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MCC offers career development courses

As a part of its online educational program, Marshalltown Community College is offering six-week career development courses meant to fit a variety of different careers.

One of the main courses is utility fundamentals.

“This is a course that’s a great example of meeting employer demands,” Iowa Valley Chancellor Kristie Fisher said.

The concept for this class came up when a local business came with a need to the program.

“So Alliant came to us and had the idea of trying to find new ways to get people engaged, or to give them a chance to try out the utility,” Fisher said.

She said programs like these have been offered in the past.

“We’ve done similar types of programs with Alliant meaning whatever their need is at the moment we figure out how to do a course that helps people get skills and get them on the track to go into their apprenticeship program,” Fisher said. “So when the program first started, it really started with one of these similar types of needs from Alliant.”

The utility fundamentals course work is centered around basic shop math, forklift certification, OSHA, career readiness, computer basics and more. Fisher said this course may be offered once again in the fall after an evaluation of how the summer course went.

“What we’ll do is after we’re all done with the summer, then we’ll sit down with a client and figure out what worked and what didn’t work and decide if we should offer it another time,” Fisher said.

It is just a small part in a bigger dynamic that Iowa Valley and companies like Alliant Energy have with one another.

“We have a lot of graduates, who whether it’s going directly to work for Alliant, or the hospital, or any of the other employers in town, it’s one of the beauties of community colleges is that they tend to be students who not only stay in Iowa, but tend to be students who stay in their local areas,” Fisher said.

According to Jon Nunez, director of programming and operations at Iowa Valley Continuing Education, there are about eight to 10 students in the utility fundamentals course this summer.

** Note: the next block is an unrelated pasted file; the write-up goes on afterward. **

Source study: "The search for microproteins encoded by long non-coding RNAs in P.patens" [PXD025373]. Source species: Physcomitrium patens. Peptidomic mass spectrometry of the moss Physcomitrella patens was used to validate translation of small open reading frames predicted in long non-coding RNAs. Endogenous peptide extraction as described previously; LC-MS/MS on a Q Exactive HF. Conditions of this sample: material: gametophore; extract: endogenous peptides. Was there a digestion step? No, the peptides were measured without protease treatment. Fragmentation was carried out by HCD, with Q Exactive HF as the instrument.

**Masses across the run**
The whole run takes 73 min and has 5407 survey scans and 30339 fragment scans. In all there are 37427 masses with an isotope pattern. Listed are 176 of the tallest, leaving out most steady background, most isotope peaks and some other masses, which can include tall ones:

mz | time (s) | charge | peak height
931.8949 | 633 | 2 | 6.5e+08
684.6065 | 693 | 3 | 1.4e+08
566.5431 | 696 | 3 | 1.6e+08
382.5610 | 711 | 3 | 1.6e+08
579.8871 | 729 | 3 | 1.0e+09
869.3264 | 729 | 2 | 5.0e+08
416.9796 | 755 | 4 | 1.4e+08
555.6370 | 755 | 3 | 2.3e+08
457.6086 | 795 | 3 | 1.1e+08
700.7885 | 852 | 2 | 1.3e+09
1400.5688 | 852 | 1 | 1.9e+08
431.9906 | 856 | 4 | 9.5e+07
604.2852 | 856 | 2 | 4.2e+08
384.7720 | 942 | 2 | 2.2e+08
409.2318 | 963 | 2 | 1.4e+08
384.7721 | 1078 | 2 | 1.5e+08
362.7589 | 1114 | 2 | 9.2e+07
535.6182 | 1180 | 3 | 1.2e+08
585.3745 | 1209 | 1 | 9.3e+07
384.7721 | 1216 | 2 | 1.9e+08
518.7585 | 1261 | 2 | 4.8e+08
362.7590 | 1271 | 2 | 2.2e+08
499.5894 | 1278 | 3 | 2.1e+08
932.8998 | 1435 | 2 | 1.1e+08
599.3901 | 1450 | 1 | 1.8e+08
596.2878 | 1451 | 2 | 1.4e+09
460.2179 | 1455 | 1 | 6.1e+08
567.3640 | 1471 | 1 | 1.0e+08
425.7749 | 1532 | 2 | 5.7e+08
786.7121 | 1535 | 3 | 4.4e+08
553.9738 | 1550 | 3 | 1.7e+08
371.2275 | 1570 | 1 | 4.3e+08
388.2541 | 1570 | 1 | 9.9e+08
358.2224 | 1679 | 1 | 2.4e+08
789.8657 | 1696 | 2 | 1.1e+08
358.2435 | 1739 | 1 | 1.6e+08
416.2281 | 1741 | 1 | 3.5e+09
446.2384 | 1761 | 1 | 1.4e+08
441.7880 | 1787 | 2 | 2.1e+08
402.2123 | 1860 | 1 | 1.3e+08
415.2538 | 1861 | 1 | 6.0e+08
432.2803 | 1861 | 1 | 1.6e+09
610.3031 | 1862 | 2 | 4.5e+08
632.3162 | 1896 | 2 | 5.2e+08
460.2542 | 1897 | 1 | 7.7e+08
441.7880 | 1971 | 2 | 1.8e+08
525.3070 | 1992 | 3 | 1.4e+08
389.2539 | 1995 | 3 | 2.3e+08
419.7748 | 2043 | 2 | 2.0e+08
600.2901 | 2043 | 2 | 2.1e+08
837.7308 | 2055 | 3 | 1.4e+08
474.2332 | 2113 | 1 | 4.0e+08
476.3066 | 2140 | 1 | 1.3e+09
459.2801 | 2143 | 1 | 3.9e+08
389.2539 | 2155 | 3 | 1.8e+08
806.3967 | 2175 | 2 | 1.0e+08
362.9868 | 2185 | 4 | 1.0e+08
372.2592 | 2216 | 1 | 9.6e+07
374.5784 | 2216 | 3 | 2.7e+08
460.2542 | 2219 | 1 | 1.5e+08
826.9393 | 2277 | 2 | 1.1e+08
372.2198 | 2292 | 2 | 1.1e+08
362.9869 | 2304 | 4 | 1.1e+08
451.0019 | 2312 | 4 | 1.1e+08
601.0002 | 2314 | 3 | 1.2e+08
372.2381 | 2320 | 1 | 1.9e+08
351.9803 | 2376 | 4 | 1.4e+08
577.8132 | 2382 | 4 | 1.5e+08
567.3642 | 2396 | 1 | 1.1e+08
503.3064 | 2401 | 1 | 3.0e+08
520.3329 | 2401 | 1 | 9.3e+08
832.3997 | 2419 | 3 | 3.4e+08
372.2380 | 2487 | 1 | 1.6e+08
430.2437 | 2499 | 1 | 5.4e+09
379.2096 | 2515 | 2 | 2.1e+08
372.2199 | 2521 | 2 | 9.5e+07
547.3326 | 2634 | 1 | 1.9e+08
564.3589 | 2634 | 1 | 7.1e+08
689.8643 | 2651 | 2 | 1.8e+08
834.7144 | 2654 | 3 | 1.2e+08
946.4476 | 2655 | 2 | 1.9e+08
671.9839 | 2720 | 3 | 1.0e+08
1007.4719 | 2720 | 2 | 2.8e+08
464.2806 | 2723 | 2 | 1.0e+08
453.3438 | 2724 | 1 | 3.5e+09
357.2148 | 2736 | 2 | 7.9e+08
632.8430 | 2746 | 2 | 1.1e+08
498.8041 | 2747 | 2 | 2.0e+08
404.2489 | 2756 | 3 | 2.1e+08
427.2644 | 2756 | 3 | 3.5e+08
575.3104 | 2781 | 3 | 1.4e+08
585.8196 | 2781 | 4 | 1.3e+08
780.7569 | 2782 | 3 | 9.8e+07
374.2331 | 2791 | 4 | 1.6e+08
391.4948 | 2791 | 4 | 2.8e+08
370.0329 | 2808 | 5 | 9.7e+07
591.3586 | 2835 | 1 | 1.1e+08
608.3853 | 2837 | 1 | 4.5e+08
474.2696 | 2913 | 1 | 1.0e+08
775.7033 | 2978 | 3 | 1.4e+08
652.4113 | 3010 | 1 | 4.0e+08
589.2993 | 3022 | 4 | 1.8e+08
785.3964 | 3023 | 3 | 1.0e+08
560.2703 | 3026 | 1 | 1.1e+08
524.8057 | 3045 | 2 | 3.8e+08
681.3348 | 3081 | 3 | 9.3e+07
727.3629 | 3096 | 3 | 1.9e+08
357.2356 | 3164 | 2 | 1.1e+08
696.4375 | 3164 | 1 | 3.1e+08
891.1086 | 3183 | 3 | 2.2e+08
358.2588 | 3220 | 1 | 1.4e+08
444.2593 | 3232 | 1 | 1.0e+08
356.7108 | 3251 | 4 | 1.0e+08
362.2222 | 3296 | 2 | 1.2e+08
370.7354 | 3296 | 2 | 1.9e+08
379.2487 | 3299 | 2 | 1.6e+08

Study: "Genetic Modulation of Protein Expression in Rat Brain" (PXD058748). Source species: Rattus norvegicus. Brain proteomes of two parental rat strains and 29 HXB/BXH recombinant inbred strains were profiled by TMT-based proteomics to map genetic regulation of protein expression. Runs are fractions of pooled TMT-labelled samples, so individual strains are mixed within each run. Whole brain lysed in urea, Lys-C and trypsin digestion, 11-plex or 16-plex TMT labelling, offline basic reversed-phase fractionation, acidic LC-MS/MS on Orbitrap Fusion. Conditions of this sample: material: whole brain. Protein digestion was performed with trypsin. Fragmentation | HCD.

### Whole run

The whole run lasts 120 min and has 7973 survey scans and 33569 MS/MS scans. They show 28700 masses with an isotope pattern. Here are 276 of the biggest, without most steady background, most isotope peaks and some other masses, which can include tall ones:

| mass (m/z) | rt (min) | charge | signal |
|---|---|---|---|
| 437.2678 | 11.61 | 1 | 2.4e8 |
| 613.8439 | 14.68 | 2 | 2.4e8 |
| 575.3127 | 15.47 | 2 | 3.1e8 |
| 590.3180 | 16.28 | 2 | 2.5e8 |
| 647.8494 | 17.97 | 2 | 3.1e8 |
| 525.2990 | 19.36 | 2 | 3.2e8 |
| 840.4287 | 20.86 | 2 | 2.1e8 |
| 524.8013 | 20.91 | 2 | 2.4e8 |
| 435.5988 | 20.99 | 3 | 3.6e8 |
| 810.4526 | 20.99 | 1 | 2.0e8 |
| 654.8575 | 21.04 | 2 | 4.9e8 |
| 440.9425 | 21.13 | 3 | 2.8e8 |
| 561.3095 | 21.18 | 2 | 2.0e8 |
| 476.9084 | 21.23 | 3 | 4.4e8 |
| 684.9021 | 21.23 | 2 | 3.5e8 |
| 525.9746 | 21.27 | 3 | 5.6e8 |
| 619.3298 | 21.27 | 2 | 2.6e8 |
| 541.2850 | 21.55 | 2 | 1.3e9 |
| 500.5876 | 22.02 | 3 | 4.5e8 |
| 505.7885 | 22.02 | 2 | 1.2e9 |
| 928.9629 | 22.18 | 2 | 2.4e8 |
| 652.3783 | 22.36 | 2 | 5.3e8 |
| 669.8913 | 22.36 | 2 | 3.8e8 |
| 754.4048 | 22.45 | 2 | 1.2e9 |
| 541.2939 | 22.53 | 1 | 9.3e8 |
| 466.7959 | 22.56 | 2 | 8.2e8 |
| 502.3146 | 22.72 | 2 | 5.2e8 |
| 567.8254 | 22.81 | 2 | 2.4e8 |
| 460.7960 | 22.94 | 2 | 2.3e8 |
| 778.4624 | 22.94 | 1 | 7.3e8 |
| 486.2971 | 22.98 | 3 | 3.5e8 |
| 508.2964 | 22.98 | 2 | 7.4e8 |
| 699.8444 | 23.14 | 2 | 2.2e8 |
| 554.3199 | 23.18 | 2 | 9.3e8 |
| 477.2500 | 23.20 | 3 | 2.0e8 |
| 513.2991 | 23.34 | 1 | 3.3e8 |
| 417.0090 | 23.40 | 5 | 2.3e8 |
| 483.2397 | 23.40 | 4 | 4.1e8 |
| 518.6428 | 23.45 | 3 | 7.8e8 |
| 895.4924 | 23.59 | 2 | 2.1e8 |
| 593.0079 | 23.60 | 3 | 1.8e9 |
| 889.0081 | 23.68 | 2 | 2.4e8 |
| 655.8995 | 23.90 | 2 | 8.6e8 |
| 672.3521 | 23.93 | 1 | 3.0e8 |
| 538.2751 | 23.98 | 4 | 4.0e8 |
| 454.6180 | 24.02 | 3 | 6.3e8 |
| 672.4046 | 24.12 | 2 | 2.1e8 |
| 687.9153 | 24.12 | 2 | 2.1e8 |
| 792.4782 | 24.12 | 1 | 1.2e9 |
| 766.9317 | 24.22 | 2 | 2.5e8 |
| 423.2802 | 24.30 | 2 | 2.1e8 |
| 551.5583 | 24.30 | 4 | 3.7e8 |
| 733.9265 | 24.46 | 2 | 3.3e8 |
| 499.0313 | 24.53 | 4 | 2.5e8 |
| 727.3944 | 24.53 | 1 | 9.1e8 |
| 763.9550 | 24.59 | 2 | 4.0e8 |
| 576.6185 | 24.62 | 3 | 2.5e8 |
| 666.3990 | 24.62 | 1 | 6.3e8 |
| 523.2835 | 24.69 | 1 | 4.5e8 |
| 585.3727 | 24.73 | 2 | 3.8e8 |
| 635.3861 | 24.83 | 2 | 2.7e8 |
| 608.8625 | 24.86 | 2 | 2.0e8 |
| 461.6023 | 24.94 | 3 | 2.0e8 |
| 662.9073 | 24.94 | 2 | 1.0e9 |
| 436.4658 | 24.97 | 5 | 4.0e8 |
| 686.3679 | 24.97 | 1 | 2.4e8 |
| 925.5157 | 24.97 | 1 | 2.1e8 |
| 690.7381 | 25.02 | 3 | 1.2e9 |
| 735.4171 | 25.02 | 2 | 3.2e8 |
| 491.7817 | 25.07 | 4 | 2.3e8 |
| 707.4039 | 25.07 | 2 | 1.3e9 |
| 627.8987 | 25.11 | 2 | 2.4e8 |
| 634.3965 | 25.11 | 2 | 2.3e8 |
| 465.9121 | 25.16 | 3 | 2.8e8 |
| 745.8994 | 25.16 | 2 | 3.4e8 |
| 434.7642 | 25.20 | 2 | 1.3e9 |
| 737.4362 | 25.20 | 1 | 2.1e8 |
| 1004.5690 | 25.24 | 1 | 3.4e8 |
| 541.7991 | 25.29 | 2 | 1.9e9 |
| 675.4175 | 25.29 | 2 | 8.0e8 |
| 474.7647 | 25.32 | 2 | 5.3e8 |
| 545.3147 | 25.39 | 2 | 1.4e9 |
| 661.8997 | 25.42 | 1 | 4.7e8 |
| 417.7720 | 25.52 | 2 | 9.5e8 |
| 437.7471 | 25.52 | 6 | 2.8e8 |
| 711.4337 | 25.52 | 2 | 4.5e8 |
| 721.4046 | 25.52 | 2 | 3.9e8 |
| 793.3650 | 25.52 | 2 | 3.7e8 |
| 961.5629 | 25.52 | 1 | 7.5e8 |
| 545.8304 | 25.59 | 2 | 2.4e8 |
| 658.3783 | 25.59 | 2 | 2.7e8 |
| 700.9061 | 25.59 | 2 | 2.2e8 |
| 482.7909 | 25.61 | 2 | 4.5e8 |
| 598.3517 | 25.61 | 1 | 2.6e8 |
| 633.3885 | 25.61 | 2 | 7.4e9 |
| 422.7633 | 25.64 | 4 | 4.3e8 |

Fisher and Nunez said this class offers unique benefits.

The class can have benefits for students who don’t have prior knowledge in the utility industry.

“I think another benefit is that this perhaps opens the door for people to get into an industry or a field that they have no prior knowledge about or experience with,” Nunez said. “Because we’re building from basics, teaching the fundamentals to someone that has never even thought about the utility industry to go into that field right now and feel like they can’t try it, because they don’t know anything about it, I think it’s a huge benefit.”

Nunez said the course is a hybrid of Marshalltown Community College instructors and Iowa Valley instructors.

“The continuing education department put this together, but we’re utilizing some of the credit instructors that teach the full blown utility classes for credit or certificate programs,” Nunez said. “So that could be another path right people could get into this and really like it and enjoy it.”

There is also the materials fundamentals course. It has a focus on developing skills to get an entry level manufacturing job.

“It also offers certifications in OSHA and CPR,” Nunez said. “This one includes welding as well, computer basics, and things like that. So it’s a little bit different.”

Nunez said the materials fundamentals course is another way of opening doors for students to a field they don’t have a lot of experience with.

“So I want to make sure that all of these were developed as a result of the workforce shortage and to give people a path into an industry that perhaps they have not thought about,” Nunez said.

These types of courses all depend on the industry needs.

“We’re always looking, looking ahead perhaps adding more of these programs and if people have ideas if somebody wants to reach out to us and says, ‘I need help figuring this out,’ we will work with them to figure something out,” Nunez said.

Since the COVID-19 pandemic began in the United States in the early portion of 2020, classes have either moved completely online or have been taught in a hybrid platform.

This is the case with the programs at MCC.

There are six-week programs that are both instructor-led or could be self-paced with a three month access, but are a little bit more expensive.

These courses are provided by the school and are instructor led. They are offered throughout the summer and into the fall.

The courses range in subject.

They include computer skills, small business startups, accounting, computer classes, information technology, languages, health and fitness, construction and trades, teacher development and more.

Some of the courses may require additional technology including certain computer software or hardware requirements.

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Contact Sam Stuve at 641-753-6611 or

sstuve@timesrepublican.com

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